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Some manufacturers have recently introduced “high-speed, low-draft” (HSLD) nitrogen applicators that use single-disc coulters instead of knives to place the fertilizer. The new applicators work at a shallower depth, and some manufacturers that make them say they are about sold out. View a photo gallery of some of the new high-speed applicators here.
The newest coulter-only applicators are designed to address those problems. Manufacturers say that second-generation tools are equipped with better sealing mechanisms such as new and improved closing wheels, sealing plates and adjustable gang angles to minimize fertilizer escapes.
The coulters themselves are now bigger to increase the depth of application. For example, some companies have gone from an 18-in.-dia. blade to a 22-in.-dia. blade. Other changes include better down-pressure systems, more accurate gauge wheels, the addition of row cleaners, and improved wiper wheels to clean off residue.
“We’ve taken extreme measures to ensure that, if conditions are generally favorable, any loss in anhydrous is no more than using a knife,” says John Deere’s Bradley. He says Deere supplied the applicators in the recent study in Illinois, Iowa, and Kansas in order to find the weak spots of its prototype, all of which have been addressed with its new 2510H applicator.
Great Plains has gone to a three-coulter liquid system with its new Nutri-Pro 3000 and 4000 applicators, which went into production in 2011. The middle coulter runs between two row cleaners, and the rear coulters are 8 in. apart. They clean and till a 12- to 14-in. zone. One or all three can apply liquid fertilizer, says Tom Evans, vice president of sales for Great Plains.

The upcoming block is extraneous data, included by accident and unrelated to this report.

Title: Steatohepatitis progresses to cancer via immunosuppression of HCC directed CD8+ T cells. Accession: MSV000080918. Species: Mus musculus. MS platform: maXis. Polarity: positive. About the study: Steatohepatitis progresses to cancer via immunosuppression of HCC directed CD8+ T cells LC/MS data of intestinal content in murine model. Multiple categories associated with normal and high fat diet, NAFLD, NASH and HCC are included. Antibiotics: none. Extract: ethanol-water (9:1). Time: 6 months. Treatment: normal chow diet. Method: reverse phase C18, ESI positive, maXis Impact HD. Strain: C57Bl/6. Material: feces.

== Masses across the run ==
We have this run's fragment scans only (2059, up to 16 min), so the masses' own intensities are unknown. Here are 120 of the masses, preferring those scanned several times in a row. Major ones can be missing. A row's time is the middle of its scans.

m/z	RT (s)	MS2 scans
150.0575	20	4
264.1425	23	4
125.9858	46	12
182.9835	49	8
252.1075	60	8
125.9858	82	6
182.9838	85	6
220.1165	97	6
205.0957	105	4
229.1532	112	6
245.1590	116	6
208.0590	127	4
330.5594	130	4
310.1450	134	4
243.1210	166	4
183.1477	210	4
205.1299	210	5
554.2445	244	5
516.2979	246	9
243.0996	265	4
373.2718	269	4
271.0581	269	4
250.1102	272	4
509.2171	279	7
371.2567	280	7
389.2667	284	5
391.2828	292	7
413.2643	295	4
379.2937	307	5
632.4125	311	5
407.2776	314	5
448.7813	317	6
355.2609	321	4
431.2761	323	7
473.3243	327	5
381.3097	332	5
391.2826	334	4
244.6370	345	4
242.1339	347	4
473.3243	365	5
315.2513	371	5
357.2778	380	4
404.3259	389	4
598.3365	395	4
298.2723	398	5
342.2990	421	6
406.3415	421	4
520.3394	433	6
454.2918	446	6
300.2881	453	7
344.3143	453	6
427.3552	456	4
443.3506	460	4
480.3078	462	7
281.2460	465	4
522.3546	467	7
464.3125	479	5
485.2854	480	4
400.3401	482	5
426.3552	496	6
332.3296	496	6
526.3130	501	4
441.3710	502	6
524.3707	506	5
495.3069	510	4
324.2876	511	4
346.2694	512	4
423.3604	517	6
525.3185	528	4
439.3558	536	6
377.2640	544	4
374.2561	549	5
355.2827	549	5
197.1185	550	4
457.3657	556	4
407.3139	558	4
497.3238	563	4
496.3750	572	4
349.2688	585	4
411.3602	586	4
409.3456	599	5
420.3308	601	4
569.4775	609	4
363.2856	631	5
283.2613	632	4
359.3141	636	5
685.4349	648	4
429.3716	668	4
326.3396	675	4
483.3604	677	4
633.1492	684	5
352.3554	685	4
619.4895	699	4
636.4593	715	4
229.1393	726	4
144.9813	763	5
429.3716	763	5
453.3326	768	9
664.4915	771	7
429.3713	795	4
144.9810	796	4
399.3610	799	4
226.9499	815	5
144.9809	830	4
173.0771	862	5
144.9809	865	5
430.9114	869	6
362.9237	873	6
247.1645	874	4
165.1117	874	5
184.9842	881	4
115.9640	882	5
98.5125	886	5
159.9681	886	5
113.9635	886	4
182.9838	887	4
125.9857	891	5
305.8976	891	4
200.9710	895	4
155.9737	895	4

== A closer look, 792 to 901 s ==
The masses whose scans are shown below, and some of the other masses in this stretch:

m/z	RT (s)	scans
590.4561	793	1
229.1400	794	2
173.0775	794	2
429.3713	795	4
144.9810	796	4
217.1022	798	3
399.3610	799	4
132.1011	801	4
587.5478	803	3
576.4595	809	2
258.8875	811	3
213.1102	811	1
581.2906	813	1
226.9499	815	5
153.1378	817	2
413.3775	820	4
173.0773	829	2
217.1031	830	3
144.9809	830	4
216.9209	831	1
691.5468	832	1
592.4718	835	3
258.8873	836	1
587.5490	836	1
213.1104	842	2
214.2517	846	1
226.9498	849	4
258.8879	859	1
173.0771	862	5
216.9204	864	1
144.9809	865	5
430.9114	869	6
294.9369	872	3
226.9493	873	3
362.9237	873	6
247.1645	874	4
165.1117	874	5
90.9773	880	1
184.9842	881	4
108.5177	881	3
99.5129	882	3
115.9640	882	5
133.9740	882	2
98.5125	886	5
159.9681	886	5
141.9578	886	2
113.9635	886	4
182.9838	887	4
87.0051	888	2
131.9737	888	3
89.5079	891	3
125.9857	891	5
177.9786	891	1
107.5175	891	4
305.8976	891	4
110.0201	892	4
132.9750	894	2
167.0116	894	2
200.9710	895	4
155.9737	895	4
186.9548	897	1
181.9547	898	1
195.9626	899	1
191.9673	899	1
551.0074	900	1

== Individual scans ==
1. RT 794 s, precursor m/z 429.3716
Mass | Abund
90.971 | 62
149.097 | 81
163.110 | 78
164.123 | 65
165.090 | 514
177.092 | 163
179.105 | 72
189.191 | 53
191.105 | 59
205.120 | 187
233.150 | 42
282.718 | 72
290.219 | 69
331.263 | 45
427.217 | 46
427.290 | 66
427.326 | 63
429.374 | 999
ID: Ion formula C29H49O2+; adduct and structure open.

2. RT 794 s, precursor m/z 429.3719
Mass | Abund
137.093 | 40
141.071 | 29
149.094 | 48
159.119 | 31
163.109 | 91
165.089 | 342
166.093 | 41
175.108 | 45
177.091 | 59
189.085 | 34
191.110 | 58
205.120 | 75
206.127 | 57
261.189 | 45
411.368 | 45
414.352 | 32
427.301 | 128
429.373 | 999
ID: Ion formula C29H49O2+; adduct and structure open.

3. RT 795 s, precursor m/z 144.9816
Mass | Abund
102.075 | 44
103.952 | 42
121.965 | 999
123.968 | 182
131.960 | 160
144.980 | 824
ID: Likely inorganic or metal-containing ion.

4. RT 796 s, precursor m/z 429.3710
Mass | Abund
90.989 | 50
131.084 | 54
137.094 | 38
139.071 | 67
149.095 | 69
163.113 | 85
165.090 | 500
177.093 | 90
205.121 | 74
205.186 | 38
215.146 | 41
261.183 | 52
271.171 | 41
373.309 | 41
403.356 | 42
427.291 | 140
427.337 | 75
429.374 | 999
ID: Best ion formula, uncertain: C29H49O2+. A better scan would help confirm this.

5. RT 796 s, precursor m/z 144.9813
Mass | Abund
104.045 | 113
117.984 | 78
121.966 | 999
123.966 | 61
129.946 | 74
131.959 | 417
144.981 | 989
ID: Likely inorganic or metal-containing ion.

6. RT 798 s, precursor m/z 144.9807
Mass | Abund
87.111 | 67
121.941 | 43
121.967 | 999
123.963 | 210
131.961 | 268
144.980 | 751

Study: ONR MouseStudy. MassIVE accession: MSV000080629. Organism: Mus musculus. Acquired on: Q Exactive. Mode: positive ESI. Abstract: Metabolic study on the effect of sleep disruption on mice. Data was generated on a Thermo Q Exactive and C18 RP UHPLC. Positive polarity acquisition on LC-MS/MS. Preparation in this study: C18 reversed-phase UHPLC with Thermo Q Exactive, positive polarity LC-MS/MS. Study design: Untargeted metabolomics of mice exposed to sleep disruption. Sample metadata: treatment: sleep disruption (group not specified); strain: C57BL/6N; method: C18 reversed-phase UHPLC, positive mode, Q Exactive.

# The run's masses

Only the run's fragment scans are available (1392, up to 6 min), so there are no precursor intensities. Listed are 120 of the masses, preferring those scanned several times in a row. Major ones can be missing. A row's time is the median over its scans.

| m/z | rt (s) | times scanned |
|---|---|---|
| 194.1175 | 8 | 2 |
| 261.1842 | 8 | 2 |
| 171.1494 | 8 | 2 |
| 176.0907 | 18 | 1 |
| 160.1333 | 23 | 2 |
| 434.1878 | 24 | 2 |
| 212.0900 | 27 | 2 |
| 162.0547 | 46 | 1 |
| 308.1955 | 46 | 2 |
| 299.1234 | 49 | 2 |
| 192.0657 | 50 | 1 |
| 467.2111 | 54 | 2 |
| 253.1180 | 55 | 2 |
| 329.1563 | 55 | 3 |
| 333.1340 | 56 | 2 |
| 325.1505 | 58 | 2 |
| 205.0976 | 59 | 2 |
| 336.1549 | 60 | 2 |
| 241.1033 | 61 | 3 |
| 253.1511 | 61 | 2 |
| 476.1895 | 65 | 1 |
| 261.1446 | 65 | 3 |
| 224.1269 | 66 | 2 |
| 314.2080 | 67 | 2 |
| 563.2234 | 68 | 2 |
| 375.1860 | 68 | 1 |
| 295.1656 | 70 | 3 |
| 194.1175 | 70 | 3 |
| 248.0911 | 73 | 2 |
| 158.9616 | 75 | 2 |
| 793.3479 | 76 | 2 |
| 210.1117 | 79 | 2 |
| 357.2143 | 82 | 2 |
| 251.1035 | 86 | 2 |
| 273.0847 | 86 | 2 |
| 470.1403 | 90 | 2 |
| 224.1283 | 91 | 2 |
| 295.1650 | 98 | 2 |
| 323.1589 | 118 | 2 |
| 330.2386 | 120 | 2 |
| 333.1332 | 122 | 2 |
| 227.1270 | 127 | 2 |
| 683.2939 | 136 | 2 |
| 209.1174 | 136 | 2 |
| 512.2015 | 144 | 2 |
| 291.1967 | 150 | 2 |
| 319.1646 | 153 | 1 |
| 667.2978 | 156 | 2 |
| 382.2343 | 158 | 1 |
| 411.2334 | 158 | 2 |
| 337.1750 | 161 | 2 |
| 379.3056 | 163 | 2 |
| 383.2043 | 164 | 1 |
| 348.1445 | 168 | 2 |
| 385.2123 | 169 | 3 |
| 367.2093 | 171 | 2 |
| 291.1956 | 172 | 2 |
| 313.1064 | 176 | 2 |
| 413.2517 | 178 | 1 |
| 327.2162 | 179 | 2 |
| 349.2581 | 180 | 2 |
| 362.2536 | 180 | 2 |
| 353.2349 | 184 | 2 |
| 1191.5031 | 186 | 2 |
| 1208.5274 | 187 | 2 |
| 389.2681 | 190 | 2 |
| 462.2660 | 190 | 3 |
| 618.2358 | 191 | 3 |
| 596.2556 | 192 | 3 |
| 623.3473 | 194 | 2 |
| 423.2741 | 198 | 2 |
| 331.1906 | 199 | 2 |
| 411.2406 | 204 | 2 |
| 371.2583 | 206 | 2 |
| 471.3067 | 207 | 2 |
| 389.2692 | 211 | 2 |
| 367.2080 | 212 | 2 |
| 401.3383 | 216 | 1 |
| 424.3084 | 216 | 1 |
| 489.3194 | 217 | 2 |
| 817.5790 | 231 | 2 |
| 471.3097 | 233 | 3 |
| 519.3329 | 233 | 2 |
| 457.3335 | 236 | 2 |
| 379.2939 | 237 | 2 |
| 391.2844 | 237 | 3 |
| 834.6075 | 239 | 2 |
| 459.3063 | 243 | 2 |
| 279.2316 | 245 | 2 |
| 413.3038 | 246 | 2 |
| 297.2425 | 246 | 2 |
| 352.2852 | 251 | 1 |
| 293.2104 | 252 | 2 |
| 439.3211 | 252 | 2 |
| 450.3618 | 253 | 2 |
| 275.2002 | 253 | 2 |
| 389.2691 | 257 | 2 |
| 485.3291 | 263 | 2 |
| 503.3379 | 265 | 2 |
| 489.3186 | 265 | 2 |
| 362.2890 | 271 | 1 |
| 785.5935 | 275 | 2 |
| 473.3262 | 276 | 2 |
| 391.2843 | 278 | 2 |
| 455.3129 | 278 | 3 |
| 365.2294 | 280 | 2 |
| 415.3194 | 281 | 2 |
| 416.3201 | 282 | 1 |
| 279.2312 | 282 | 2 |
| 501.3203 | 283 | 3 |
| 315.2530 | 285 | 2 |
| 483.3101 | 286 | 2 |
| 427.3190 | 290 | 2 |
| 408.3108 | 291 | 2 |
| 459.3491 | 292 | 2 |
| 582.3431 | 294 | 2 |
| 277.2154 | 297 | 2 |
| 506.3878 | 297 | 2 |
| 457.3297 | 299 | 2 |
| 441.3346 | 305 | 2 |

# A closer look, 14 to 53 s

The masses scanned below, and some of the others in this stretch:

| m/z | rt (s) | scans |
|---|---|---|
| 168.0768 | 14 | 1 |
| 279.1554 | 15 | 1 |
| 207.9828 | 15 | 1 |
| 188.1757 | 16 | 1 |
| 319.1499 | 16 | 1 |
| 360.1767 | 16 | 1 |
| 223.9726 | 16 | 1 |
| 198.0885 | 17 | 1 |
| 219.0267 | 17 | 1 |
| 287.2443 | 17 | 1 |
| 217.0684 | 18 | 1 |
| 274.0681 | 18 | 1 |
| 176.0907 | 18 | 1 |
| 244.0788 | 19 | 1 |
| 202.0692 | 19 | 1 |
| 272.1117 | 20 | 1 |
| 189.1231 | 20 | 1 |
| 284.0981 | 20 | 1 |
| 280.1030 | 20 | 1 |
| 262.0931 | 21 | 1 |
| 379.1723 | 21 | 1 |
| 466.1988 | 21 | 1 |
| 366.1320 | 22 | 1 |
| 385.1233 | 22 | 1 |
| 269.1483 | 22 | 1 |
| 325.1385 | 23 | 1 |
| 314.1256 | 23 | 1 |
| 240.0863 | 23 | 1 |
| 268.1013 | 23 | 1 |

“We are using turbo coulters to fluff up the soil and precision place fertilizer. Then, with RTK guidance, plant 4 in. to the side of the fertilizer,” Evans says.
Other companies, like Exactrix and aNH3, have focused on the anhydrous delivery system to reduce losses. They have designed their own pressurized systems that keep anhydrous in its liquid form until it is injected in the ground. As a result, the manufacturers say that the systems are not going away soon.
“As it stands, we feel very confident of our current system,” says Dawn’s Arthur in reference to the new Anhydra 6000. “Provided it is properly configured, it can put down very high rates of multiple products at very high speeds in basically any condition. And with regard to sealing performance, I’ll take on a mole knife any day of the week.”